Kurisu Omakase at Ichiban Sushi, 58A Atlantic Road, London SW9 8PY. All bookings announced on Instagram @kurisuomakase. Dinner £ 108

It’s eight o’clock on a dark April evening and I’m hunched over my phone, trying to beat the invisible hordes. I had set myself an alarm for this moment, and now I’m going, quickly running through the dialogs for name, address and everything. Finally, I click confirm and allow my phone to take a deep breath of electronics for a refresh. There you go: I have two places for dinner in three months. I’m in.

I am shocked at myself. It is not me. I let the other towel sniffers, desperate to be the first to walk through the door of the next big deal, behave like this. I am much cooler. Or maybe not. Stranger still: the two seats I reserved are inside a modest restaurant a 12-minute walk from my house on Atlantic Road in Brixton. It’s called Ichiban Sushi and opened in 1999. My family went there for years when the kids were little, for comforting rice bowls, robust nigiri, and more punchy Thai green curries. The latter wasn’t quite the outlier it might seem. Ichiban is owned by a Thai-Colombian couple. Sometimes on weekends the food was brought to us by their bright-eyed 10-year-old son Chris, who was helping out in the family business.

Turns out Chris Restrepo was doing more than picking up and transporting. He soaked up the intricacies of sushi. He was, he said now, finding a direction in life. At 16, he started in the kitchen. He ate at the best sushi restaurants in London and then went to Tokyo. He got a place at the prestigious Tokyo Sushi Academy. He was ambitious. Now 28, he wanted to bring something back.

“There is the whistling and the sound of the blowtorch”: the red sea bream. Photograph: Sophia Evans / The Observer

That something is Kurisu Omakase, Kurisu being Japanese for Chris. This is a tasting sushi menu served twice a night on Sundays and Mondays when Ichiban is closed, to eight diners. I heard about it from my friend chef Tim Anderson, who has the Nanban ramen restaurant elsewhere in Brixton. But the word also got around. Revered Endo’s Endo Kazutoshi at the Rotunda arrived one night, as did some of the Araki crew. Serious chefs come to see what Restrepo is doing.

With reason. I ate at the fabulous Endo. I splurged at Umi and purred on Sushi Tetsu. I have no hesitation in saying that what is served here is some of the best sushi in the UK today. Yes, there are oceans of techniques on display, but there is so much more to it. There is character, storytelling, and wit. Restrepo is a chef as a storyteller. The old tables where we were once served these Thai green curries are pulled out to form a low counter. He takes up a position on the other side with his brazier of glowing embers, his blowtorch, his sauces and, of course, his box of blond wooden fish. In a neat reversal, it’s now her mother, Suwannee, who fetch and carries from the back kitchen.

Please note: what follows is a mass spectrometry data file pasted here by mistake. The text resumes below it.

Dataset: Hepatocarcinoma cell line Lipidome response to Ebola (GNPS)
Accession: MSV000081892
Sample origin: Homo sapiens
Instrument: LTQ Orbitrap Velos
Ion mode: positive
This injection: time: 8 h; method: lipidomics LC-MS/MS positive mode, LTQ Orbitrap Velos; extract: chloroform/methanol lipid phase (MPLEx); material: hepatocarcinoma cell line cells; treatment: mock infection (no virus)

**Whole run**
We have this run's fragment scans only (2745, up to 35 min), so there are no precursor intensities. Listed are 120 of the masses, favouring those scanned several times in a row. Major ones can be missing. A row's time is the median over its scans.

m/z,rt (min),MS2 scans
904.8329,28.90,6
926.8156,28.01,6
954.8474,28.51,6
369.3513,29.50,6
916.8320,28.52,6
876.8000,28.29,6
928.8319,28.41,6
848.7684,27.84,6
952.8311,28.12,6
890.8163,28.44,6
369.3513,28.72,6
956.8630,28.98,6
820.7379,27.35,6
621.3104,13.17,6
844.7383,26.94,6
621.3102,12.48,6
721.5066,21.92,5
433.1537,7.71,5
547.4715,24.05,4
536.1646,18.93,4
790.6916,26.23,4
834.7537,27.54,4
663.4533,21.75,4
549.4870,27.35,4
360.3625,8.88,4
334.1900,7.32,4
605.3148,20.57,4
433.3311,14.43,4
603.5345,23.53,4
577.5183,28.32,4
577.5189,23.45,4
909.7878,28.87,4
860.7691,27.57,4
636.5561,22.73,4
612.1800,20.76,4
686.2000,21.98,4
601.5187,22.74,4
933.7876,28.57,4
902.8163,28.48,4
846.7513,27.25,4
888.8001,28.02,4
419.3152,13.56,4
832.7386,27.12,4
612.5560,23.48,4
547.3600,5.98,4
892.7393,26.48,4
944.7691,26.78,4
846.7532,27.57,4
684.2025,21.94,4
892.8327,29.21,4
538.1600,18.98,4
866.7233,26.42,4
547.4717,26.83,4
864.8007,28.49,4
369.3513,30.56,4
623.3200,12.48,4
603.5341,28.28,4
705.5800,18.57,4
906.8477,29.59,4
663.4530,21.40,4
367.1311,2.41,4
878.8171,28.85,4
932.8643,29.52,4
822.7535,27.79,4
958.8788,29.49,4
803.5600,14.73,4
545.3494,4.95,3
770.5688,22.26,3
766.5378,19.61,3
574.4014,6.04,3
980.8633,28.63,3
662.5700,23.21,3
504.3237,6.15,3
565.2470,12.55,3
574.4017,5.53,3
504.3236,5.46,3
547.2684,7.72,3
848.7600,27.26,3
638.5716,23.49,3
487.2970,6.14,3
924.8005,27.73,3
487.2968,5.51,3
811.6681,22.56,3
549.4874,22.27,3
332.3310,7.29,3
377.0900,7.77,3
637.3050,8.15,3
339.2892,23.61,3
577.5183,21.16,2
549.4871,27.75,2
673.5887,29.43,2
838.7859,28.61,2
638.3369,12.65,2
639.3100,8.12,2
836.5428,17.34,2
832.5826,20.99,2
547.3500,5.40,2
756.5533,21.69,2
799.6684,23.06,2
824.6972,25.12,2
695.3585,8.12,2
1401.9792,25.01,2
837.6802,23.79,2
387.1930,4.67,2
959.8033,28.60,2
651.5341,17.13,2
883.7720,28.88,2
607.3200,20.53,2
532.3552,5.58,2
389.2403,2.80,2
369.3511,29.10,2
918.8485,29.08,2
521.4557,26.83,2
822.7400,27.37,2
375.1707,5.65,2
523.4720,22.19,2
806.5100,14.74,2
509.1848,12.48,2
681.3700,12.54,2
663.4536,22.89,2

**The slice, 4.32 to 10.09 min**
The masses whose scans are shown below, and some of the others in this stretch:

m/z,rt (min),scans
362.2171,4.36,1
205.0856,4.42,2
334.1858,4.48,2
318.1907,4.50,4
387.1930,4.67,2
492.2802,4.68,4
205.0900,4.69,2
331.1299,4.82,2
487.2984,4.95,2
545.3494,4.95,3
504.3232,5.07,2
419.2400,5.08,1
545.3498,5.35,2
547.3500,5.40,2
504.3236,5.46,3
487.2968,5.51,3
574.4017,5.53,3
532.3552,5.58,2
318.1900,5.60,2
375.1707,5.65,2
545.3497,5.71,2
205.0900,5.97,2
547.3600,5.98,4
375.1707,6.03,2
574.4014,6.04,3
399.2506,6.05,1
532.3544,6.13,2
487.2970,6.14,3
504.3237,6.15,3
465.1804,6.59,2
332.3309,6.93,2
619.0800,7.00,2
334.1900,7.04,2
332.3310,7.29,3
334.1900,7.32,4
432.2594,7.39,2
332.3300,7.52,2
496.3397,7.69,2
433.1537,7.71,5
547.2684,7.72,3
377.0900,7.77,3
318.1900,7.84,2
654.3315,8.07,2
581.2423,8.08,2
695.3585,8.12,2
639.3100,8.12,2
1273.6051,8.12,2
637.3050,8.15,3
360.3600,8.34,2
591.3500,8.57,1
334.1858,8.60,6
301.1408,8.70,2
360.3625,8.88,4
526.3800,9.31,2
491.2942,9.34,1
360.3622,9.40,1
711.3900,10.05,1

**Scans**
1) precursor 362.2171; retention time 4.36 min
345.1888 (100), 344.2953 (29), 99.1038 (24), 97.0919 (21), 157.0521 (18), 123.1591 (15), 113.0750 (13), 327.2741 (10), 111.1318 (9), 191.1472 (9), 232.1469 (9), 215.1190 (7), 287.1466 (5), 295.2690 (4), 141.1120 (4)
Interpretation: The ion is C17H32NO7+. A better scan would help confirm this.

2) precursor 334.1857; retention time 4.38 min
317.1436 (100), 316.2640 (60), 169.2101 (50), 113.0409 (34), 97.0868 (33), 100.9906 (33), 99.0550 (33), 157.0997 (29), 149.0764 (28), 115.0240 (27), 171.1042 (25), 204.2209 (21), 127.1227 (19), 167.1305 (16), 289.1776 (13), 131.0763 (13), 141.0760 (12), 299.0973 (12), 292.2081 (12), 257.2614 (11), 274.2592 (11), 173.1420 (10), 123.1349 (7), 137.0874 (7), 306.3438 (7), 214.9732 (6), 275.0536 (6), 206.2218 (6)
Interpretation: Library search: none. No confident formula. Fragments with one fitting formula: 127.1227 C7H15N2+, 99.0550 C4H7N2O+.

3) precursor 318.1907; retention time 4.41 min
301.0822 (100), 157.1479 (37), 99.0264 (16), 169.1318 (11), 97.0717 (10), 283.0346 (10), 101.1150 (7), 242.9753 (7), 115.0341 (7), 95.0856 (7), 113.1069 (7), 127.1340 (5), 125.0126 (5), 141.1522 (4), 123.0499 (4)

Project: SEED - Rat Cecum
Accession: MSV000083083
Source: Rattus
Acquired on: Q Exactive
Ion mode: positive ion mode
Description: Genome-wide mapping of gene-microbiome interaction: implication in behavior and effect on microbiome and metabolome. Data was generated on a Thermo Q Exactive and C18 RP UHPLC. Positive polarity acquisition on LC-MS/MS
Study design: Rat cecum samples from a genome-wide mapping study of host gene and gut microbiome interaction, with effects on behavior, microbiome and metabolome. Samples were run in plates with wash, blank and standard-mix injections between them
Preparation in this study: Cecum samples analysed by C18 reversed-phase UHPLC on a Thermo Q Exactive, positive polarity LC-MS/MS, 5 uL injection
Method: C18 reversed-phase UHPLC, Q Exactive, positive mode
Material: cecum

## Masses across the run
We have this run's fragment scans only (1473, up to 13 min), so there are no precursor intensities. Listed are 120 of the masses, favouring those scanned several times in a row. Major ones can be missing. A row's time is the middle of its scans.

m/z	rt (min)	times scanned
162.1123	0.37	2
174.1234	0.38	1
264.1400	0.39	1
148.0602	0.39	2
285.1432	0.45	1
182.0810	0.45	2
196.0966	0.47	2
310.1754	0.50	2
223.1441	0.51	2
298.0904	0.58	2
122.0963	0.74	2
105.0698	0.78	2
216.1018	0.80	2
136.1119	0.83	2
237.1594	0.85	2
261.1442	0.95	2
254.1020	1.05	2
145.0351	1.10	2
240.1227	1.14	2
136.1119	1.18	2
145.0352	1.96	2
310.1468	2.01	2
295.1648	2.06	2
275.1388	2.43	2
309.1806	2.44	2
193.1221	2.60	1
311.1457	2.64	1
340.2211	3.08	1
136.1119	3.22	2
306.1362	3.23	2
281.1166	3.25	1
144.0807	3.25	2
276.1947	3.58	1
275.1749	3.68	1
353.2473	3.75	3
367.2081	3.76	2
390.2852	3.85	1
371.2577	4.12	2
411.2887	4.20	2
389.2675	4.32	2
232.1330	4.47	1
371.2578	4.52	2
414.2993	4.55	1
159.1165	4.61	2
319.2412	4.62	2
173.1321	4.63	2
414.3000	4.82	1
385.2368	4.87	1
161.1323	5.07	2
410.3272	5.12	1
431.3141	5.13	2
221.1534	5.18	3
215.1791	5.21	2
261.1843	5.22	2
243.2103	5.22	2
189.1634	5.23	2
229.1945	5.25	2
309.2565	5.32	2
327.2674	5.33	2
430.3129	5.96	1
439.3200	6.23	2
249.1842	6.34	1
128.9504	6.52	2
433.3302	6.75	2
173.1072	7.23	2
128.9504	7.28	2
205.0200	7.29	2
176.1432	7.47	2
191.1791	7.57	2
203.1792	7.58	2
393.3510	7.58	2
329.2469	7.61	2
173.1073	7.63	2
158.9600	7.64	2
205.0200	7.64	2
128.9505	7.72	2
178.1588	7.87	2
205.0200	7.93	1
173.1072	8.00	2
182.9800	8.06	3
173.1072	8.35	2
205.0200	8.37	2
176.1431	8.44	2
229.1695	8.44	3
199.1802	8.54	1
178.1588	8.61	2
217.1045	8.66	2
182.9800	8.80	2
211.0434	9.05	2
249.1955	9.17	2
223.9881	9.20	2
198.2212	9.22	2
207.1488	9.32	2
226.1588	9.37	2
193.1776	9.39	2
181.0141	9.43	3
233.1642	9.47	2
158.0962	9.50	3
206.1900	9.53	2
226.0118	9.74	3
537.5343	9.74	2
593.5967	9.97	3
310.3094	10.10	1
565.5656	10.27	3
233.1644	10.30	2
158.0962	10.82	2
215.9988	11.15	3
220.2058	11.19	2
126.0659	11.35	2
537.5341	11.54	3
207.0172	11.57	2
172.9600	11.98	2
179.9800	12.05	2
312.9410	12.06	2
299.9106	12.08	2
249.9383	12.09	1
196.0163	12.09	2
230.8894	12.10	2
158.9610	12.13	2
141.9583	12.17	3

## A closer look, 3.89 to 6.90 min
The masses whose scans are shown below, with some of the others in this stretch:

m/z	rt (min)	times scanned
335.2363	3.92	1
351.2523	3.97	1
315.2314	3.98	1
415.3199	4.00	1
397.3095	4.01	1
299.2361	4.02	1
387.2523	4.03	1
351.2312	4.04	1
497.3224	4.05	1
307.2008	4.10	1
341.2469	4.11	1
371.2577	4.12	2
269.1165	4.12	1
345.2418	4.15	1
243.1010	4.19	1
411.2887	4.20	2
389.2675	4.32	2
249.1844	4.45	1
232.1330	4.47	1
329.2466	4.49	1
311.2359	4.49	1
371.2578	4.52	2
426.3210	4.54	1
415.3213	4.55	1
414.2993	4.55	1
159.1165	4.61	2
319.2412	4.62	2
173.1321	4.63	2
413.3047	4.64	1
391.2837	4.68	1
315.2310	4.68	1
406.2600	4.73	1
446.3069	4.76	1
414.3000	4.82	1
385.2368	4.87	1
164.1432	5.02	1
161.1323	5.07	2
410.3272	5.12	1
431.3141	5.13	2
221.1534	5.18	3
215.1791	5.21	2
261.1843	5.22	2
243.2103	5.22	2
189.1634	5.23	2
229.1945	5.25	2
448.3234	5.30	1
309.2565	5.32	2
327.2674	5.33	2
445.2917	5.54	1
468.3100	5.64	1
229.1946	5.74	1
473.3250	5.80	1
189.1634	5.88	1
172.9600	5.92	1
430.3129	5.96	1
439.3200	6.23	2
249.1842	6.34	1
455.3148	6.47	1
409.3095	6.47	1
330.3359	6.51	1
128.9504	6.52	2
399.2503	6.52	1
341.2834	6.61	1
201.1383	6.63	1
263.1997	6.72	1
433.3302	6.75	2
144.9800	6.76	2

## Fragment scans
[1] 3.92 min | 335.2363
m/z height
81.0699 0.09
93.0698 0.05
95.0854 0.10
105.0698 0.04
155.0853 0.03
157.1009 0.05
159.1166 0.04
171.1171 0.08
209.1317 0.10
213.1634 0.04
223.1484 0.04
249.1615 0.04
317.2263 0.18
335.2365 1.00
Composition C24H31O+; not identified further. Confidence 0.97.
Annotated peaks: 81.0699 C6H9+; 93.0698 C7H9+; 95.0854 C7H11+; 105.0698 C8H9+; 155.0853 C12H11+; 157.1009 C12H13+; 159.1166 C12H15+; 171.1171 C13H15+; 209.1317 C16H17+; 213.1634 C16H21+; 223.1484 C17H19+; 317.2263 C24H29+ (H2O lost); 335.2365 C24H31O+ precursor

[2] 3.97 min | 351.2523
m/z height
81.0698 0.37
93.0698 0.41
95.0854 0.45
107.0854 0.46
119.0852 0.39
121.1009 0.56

“Thai basil miso to dab behind the ears”: pan-fried trout belly.
“Thai basil miso to dab behind the ears”: pan-fried trout belly. Photograph: Sophia Evans / The Observer

As Restrepo greets us, a guy pokes his head through the front door and barks a friendly greeting at Suwannee. Restrepo shrugs his shoulders. “It’s Brixton,” he said simply. The occasional blue light will flash. There will be raucous laughs of street life from the sidewalk outside. Meanwhile, inside, we are taken by the hand. It begins with slices of pale pink tuna. Like most fish, it has been aged to give a more dense texture and to deepen the flavor. The tuna has been seized. There’s a puddle of a quick ponzu vinaigrette and a shower of Parmesan for the boosted umami.

Then, he tells us, there must be a fried dish, because it follows a formal order. It is a golden croquette of white and brown crab meat. A nod to its Thai heritage, it rests on a thick green pond of a sweet and sour nam jim sauce. This trio of openings ends with a piece of hamachi covered in miso and seared in a brazier until bubbly and brown, with a fan of enoki tempura mushrooms, a salad of grated radishes and a ginger vinaigrette.